With time to plan ahead, including timings for courses, there are many mundane and not-so-mundane issues that need to be carefully thought through. One must decide ahead of time not only where the class will visit, but what the students will examine when they get there and why, and whether they will be encouraged to participate or observe. That first semester, I brought students to the mosque on two successive Fridays. In order to do this, I exposed my Southern California students to another novel tradition: the car pool, which allowed people (like me) who did not own a car to get a ride to the mosque, about two miles away. We got to the mosque before the rush of people coming for the Friday prayers. This allowed me a few minutes to point out some of its basic features. Those Muslim students who wanted to pray were then excused from the trip and allowed to pray. In this particular mosque there are separate rooms, on the same level, for men and women to pray. I stayed with the male students in the male area, while a Muslim female student accompanied female students to the women’s area. We stayed for the prayer and for part of the khutba (sermon, which was given in English) before it was time to leave. The second Friday, I participated in the prayer and allowed the students to observe on their own. For these two visits, I did not ask the students to write anything about their experiences, but we did discuss them in class the following Mondays.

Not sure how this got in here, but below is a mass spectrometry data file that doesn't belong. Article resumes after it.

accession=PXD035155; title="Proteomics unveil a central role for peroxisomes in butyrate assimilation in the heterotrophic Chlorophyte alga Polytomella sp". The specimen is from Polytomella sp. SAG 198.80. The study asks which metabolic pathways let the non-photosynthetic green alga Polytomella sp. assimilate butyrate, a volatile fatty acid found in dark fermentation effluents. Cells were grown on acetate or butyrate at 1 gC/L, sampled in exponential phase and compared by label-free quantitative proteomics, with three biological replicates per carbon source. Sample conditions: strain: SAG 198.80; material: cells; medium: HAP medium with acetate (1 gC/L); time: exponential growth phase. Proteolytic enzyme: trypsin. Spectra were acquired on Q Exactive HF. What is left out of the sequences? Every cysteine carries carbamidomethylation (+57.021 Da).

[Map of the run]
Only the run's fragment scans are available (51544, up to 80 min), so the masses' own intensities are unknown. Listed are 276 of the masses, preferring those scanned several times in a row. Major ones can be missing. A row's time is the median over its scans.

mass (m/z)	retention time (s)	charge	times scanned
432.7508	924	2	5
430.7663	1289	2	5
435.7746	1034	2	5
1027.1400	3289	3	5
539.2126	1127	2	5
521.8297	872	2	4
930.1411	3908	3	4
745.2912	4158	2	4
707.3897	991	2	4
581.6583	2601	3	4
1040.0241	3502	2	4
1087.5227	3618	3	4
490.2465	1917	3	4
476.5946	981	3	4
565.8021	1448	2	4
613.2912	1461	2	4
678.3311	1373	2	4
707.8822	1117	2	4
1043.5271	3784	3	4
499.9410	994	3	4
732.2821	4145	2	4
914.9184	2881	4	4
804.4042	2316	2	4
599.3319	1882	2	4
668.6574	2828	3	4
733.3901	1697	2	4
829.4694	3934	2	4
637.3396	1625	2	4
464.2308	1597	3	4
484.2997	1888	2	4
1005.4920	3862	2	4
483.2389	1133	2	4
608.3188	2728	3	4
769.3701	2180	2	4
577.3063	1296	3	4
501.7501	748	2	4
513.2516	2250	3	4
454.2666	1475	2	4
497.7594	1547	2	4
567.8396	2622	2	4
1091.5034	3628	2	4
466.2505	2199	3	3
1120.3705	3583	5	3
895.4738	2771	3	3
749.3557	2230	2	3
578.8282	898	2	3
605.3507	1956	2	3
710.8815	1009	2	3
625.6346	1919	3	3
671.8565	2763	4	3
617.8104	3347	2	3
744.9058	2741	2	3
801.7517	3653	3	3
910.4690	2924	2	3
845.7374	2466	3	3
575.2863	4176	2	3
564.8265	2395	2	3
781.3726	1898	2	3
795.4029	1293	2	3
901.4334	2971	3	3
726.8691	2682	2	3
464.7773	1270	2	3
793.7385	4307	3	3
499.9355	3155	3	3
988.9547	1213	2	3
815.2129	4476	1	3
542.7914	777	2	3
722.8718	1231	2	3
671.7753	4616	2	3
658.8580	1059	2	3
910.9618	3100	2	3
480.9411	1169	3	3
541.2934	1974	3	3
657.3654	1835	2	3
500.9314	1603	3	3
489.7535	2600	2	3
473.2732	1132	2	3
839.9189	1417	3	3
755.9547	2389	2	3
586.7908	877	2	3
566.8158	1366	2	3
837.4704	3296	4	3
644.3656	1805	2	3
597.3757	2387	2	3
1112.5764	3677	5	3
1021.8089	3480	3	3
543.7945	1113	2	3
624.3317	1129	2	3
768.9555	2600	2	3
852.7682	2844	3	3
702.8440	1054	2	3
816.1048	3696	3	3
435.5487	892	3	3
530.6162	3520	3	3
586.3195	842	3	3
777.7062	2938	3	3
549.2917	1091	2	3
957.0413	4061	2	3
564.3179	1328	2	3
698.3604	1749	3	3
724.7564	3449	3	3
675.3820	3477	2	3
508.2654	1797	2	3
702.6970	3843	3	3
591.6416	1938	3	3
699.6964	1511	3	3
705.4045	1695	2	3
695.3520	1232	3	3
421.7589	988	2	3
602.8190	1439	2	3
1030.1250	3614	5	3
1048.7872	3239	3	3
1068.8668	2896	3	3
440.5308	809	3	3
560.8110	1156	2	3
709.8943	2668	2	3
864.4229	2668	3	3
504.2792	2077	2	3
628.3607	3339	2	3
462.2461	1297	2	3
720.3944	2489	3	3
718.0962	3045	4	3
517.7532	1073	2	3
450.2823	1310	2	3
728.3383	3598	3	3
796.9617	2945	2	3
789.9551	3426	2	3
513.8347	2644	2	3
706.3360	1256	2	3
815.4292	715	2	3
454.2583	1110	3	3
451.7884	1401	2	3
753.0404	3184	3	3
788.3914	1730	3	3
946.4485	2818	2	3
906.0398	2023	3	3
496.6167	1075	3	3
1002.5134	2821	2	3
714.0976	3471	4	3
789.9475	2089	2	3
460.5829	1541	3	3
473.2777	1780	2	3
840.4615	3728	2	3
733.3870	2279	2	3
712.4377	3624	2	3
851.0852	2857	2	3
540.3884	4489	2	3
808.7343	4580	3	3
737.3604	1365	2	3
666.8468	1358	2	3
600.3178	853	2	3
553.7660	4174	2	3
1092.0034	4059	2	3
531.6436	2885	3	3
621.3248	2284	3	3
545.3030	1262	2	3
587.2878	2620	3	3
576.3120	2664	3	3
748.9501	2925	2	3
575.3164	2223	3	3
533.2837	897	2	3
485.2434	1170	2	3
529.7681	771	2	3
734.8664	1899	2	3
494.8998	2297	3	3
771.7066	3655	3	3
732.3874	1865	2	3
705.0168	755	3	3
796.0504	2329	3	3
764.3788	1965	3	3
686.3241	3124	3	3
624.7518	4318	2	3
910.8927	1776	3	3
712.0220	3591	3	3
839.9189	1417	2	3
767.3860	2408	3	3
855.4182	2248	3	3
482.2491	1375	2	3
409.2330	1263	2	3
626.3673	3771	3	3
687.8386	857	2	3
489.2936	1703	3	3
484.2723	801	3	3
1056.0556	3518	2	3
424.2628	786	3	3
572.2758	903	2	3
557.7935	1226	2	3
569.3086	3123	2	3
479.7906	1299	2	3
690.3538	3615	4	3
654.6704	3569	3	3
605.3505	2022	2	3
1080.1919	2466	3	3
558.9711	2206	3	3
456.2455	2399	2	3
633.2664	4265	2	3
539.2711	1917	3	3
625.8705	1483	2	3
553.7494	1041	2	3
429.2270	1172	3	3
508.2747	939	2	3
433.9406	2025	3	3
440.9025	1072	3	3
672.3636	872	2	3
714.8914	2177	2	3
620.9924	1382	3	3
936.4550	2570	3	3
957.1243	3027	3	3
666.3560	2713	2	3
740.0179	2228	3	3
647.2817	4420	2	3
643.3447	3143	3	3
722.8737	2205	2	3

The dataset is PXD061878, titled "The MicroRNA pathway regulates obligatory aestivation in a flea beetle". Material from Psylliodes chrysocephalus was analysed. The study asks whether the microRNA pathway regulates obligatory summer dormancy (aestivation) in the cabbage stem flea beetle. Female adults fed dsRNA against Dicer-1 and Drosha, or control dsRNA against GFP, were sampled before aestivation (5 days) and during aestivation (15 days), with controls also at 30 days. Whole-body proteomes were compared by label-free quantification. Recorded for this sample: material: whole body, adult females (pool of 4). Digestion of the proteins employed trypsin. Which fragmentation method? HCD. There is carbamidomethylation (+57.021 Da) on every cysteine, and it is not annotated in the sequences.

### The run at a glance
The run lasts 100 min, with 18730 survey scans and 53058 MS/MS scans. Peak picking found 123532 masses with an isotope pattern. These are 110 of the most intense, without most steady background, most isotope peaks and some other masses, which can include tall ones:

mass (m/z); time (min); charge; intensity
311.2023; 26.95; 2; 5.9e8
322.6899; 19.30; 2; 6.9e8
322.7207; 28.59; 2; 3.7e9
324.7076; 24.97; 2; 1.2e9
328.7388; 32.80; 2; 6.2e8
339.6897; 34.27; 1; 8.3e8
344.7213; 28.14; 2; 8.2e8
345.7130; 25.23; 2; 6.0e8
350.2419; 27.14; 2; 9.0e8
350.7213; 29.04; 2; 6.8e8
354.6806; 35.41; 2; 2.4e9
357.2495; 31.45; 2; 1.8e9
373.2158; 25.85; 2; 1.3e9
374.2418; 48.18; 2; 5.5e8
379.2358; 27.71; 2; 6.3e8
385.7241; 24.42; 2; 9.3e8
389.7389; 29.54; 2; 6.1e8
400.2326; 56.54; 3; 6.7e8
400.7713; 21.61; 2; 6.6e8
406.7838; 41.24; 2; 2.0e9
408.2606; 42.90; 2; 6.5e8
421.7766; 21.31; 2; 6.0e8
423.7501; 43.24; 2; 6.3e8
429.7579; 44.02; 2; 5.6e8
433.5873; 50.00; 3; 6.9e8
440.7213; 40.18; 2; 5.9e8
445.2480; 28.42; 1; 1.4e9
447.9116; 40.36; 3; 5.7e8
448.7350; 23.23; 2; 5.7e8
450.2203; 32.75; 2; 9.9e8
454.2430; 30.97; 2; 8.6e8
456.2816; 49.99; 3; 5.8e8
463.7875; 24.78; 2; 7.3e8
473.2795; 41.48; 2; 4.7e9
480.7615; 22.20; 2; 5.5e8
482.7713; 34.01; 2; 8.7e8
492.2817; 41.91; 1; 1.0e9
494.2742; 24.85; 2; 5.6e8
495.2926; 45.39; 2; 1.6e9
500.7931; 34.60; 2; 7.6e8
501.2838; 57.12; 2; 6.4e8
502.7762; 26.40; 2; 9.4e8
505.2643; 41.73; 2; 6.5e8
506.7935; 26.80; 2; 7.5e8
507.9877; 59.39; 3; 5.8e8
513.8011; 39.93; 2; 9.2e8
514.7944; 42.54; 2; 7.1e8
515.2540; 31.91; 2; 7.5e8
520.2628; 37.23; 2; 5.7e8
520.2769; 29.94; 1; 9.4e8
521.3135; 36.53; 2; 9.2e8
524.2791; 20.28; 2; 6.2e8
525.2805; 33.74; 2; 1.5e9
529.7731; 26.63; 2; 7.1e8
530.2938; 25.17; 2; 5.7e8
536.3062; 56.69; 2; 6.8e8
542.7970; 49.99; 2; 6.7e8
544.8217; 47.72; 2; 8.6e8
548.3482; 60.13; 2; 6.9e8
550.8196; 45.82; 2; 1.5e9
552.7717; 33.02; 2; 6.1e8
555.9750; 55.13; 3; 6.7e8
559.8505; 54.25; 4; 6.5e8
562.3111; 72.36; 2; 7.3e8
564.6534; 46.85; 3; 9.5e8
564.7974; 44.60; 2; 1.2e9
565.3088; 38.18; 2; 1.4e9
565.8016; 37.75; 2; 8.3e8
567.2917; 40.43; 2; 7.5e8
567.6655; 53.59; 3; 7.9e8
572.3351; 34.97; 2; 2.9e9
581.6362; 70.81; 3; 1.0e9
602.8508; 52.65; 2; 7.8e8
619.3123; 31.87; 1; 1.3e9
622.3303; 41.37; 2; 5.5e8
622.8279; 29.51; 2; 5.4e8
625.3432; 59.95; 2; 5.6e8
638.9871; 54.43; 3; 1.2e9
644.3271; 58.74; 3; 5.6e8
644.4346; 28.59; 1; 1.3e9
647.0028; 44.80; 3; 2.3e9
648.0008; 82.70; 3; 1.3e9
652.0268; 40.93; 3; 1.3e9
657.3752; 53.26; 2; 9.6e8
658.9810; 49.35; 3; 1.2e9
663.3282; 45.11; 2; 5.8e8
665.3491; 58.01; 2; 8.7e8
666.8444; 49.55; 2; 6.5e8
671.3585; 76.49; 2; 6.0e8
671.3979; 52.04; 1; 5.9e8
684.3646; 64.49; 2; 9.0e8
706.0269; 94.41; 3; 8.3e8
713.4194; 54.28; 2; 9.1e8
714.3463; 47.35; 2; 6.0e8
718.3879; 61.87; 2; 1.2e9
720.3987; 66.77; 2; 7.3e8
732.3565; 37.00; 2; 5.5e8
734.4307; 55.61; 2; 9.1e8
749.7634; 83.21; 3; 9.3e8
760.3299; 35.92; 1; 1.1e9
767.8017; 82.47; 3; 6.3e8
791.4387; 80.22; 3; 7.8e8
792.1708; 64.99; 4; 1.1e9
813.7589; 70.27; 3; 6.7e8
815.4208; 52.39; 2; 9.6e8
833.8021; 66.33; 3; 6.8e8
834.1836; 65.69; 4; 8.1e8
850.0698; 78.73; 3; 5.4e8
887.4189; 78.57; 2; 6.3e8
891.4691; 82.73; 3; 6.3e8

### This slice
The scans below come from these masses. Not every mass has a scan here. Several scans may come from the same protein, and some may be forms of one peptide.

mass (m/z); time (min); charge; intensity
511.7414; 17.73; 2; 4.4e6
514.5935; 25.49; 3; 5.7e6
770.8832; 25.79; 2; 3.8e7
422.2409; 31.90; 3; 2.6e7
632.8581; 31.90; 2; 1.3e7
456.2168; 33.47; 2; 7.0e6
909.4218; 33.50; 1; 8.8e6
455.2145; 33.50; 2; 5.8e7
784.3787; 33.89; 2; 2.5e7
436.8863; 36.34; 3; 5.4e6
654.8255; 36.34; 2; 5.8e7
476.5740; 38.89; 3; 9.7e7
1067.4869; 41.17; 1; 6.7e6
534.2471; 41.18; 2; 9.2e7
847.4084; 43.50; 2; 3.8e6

The dynamics of site visits will change according to whether or not the person leading the students is a member of the community. When I went to the Taoist temple, for example, it was my first visit to such a site. However, because I am a Muslim as well as someone who teaches courses on Islam, things were somewhat easier for me, I suspect, when I took classes to the mosque. I knew the mosque closest to my university, had prayed there, and had met the Imam. I did not need to rely on an informant, for I could explain to my students what they were witnessing when they watched the Friday prayer.